To this end, the capsule 84 is placed within the interior chamber 52 such that the flow cap 90 is opposed to the squib 56. Additionally, the flow cap will be formed to allow the heat from the squib 56 to breach the flow cap 90. In the present embodiment, the thin aluminum may be too rugged to permit this (depending upon the output of the squib 56). To facilitate the desired breach, the flow cap 90 is preferably formed with an access port 94 extending therethrough. To ensure that the generant 54 does not fall through this access port 94, a rupture sheet 96 formed of foil or plastic film is secured over the access port 94, such as by adhesives or other bonding techniques. This rupture sheet 96 is sufficiently fragile to rupture upon activation of the squib 56, and permit the heat from the squib 56 to enter the capsule interior 92 to begin combustion of the generant 54.
As may be seen, the use of the capsule 84 eases assembly compared to loose generant pellets or powder, simplifies construction compared to a wafer stack and initiator rod assembly, and permits an advantageous packing of the generant with little wasted volume. When used with the reduced extent filter of the present invention, the combination provides a very advantageous reduction in inflator size and weight.
The assembly of this inflator is relatively simple given the small number of parts. To begin, the first end cap 48 may be inserted into the outer wall 46 and at least temporarily secured in position. This may be by swaging of the end of the outer wall 46 over the first end cap 48. Thereafter, an end seal 78 is inserted through the remaining open end and abutted against the first end cap 48. The filter 64 is then slid into position, and the capsule 84 placed in the remainder of the interior chamber 52 (with the flow cap 90 opposed to the squib 56). Another end seal 78 is then inserted through the remaining open end to cover the exposed end of the filter 64. The second end cap 50 is then inserted into the interior chamber 52 to rest upon this end seal 78, and the remaining end of the outer wall 46 is swaged over the second end cap 50. During this process, the end seals 78 are pressed against the ends of the filter 64 to prevent flow-by. The end seals 78 also securely retain the capsule 84 in position, and also serve to absorb any tolerance build-up in the various component sizes.
While this arrangement is sufficient, various modifications may be made. For example, the inflator may easily be modified to an adaptive inflator. As is known in the art, an adaptive inflator varies its performance in response to the particular circumstances of a collision. One common adaptive technique is to provide variable output of inflation gas. For low speed collisions, or when the occupant is out of position (i.e., sitting well forward on the seat, to be quite near the airbag), the inflator produces a small amount of gas to provide "soft" cushioning. For high speed collisions (or for a heavier occupant, etc.), the inflator produces more gas to provide a "firm" cushioning. The present inflator may be formed to provide variable gas output.
Specifically, as is best shown in FIG. 2, the outer wall 46 may include a divider wall 98 extending across the interior chamber 52 to divide the interior chamber 52 into two separate subchambers, each accessible from one of the ends of the outer wall 46. This divider wall 98 may be fixed in place as by welding, but is preferably formed as a monolithic portion of the outer wall 46, such as by a double impact extrusion process. Each of the subchambers will be provided with the pair of end seals 78, filter 64 and capsule 84 (or loose pellets, wafers, etc.), and each of the end caps 48 and 50 will be provided with a squib 56. As may be envisioned, the firing of one squib 56 will cause the generant 54 to combust and the gas to flow from the gas exit ports 62, without causing combustion of the generant 54 in the other subchamber. As such, only one squib 56 may be fired for "soft" cushioning, or both squibs 56 may be fired for "firm" cushioning. Furthermore, in "firm" cushioning, the squibs 56 may be fired at the same time, or with a slight delay, to achieve the desired inflation rate. Even beyond this, the amount of generant 54 (and therefore gas produced) in each subchamber need not be equal, but may be different (as shown) to provide further variation in performance.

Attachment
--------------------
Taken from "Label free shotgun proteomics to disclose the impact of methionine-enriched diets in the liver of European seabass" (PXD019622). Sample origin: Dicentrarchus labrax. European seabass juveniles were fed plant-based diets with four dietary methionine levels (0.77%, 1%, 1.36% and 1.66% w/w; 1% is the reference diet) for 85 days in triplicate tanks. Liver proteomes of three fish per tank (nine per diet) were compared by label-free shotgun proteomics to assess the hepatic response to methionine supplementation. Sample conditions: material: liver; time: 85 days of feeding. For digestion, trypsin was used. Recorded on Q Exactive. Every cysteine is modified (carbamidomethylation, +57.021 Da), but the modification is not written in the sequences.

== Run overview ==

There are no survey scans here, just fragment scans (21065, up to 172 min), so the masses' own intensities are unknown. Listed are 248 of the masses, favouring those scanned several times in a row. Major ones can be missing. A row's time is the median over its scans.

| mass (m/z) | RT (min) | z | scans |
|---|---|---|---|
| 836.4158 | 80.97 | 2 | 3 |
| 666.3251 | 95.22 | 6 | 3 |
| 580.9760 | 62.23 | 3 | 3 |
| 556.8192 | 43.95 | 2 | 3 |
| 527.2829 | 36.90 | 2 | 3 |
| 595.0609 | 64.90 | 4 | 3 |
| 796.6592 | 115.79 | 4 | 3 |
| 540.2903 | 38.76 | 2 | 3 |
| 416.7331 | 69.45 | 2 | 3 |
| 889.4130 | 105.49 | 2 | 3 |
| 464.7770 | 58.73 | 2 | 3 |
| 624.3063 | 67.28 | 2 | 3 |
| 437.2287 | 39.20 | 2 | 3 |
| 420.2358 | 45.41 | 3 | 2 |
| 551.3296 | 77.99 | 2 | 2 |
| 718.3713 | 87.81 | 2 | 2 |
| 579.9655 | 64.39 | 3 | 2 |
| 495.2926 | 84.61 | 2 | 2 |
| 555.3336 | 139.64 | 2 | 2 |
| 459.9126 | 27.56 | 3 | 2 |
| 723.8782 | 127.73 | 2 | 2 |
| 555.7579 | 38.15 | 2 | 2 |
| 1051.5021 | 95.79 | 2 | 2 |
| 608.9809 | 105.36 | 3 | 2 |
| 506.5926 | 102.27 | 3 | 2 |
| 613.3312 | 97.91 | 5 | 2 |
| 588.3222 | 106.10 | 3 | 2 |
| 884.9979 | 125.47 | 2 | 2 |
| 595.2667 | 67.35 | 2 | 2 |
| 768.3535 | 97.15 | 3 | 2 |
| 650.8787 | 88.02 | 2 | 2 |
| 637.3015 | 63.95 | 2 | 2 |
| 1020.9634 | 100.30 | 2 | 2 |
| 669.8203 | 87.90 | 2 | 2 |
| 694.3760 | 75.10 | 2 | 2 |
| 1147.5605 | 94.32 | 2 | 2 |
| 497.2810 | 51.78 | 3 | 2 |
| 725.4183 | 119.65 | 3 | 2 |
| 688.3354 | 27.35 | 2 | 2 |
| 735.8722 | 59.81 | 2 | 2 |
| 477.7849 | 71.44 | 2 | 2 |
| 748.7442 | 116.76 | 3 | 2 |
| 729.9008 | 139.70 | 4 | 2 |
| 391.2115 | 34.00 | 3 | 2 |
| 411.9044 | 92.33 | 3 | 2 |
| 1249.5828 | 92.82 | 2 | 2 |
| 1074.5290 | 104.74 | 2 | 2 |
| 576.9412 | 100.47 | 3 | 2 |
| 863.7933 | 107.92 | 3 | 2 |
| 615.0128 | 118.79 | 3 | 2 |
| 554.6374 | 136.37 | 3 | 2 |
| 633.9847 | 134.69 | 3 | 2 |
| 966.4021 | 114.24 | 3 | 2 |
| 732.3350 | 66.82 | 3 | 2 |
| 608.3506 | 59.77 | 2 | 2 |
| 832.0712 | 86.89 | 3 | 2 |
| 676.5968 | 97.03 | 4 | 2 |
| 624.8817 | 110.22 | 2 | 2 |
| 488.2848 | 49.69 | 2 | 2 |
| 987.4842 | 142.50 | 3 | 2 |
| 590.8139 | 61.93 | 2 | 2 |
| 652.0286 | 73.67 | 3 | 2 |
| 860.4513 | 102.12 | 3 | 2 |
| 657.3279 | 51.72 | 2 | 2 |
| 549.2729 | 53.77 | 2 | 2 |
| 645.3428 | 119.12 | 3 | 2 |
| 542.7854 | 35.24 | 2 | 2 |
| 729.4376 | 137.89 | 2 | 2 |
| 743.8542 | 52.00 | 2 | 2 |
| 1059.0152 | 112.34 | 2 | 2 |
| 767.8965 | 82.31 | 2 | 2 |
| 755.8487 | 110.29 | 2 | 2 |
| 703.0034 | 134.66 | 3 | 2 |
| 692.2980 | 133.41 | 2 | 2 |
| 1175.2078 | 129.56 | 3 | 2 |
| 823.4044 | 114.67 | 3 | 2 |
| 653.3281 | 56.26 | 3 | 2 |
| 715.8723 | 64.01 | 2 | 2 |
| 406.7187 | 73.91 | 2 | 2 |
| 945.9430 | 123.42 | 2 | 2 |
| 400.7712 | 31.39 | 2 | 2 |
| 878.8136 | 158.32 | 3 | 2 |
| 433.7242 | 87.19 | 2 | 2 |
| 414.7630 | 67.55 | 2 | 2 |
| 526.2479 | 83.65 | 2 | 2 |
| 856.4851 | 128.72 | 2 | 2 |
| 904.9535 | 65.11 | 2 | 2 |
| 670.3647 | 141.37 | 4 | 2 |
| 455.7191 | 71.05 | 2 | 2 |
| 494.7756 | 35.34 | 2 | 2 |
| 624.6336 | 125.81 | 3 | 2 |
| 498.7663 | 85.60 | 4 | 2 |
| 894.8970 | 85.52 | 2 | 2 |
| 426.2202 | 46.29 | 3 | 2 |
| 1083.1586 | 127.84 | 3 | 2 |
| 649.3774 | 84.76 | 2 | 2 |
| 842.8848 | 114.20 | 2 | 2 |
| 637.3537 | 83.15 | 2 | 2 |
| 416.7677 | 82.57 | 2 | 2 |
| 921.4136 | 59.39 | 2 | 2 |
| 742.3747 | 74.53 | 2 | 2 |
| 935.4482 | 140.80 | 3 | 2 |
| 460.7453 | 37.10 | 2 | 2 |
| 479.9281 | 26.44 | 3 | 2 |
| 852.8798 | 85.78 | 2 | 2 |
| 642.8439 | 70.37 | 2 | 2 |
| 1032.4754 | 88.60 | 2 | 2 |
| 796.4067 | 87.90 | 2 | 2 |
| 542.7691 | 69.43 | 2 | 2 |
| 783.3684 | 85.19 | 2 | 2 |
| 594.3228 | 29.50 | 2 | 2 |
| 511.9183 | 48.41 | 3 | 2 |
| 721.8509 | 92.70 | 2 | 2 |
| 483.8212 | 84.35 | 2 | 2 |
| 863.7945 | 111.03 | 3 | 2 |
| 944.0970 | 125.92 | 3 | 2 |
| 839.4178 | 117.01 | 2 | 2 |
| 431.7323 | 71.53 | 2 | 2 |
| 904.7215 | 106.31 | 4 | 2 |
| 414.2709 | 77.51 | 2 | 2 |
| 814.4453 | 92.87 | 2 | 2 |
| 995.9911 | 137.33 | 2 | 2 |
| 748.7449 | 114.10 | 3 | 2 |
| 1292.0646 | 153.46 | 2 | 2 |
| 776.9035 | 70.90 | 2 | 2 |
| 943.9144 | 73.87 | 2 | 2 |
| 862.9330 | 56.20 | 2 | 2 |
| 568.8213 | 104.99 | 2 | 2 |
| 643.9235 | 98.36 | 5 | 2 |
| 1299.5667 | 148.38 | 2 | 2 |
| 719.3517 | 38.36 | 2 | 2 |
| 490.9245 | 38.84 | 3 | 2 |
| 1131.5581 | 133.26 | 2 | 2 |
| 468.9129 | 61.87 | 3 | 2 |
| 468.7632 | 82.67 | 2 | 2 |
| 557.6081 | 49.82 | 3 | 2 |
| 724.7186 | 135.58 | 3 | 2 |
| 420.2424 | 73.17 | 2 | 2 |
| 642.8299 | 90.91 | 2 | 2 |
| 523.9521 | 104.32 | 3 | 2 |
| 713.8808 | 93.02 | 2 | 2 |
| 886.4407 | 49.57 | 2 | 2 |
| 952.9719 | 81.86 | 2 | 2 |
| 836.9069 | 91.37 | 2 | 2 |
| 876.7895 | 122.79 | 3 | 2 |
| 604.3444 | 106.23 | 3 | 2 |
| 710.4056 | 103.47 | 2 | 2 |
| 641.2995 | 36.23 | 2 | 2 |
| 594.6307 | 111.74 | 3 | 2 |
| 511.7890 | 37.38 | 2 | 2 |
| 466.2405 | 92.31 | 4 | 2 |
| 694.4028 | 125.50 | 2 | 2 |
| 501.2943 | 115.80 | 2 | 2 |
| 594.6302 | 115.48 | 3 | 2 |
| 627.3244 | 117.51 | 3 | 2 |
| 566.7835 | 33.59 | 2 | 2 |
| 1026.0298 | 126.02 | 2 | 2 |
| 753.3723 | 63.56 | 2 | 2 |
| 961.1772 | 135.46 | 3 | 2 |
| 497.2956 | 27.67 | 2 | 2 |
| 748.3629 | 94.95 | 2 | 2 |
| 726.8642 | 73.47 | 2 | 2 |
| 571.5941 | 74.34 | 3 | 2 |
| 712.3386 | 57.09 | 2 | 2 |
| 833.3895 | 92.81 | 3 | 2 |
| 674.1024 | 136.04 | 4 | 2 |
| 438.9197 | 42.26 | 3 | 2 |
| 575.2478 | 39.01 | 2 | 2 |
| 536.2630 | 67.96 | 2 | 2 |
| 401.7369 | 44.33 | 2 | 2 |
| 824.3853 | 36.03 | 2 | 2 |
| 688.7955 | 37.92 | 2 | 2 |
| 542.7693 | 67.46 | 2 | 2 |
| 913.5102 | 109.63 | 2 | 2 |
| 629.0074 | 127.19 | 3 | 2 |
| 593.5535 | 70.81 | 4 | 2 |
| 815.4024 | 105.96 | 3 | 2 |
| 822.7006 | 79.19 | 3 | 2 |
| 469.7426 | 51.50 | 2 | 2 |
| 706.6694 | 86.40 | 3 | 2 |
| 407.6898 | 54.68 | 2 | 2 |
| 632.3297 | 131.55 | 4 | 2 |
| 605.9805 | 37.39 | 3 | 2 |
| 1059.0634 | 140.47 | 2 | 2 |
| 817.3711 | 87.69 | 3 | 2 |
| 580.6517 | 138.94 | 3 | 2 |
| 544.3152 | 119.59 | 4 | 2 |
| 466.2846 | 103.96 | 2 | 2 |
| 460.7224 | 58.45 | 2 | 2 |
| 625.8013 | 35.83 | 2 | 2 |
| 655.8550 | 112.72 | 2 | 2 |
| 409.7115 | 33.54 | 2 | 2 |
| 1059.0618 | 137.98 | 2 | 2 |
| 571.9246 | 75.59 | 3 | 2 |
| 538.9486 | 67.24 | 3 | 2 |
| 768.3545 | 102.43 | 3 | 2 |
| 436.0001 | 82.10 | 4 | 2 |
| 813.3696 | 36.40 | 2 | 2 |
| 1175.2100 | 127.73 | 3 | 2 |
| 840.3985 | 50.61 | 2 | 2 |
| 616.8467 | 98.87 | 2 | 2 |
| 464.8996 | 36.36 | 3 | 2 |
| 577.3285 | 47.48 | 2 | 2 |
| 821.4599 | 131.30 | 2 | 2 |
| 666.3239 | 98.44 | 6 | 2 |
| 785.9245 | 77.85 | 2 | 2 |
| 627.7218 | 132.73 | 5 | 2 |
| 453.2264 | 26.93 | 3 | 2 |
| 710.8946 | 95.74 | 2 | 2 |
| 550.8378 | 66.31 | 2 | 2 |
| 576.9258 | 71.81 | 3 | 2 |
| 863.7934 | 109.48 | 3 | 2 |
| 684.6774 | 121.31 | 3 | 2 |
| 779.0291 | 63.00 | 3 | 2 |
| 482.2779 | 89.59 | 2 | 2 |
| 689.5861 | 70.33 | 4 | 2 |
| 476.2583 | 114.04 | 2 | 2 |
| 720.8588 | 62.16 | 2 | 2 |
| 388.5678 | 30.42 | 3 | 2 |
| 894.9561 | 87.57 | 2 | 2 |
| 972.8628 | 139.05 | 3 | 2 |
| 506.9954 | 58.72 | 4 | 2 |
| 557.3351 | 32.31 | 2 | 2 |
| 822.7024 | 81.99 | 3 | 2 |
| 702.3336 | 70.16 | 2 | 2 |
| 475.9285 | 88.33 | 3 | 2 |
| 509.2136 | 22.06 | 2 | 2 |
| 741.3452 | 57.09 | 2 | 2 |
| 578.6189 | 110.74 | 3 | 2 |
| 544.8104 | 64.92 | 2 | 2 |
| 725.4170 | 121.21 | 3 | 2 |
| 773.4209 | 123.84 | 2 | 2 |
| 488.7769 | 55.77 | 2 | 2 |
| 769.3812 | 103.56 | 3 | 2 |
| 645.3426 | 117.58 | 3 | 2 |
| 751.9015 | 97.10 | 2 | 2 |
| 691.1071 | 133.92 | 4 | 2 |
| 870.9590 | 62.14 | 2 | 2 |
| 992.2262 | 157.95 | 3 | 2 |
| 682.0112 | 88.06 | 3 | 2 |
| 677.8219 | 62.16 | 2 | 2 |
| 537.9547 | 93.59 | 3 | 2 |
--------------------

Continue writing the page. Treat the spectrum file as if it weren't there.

The possible modifications to this inflator are not limited to either adaptive or non-adaptive, but extend to the various components of the inflator also.
As a first example, depending upon generant formulation, it may be desired to provide the capsule 84 with a pre-cooling screen 100. The pre-cooling screen 100 may be a tube formed of any of the materials noted above for the filter 64, placed within the capsule 84 between the generant 54 and side wall 86. The pre-cooling screen 100 will serve to cool the gas (and to some extent filter, depending upon porosity and/or pore size) before it reaches the filter 64, to ensure that the gas is at a sufficiently low temperature for safety. The pre-cooling screen 100 will of course reduce the amount of generant 54 which may be held in the capsule 84. However, as with the capsule 84, the thickness of the pre-cooling screen 100 has been exaggerated for clarity, and the reduction in generant volume is acceptable. The pre-cooling screen 100 can also serve to maintain the shape of the capsule 84, before, during and after assembly into the inflator.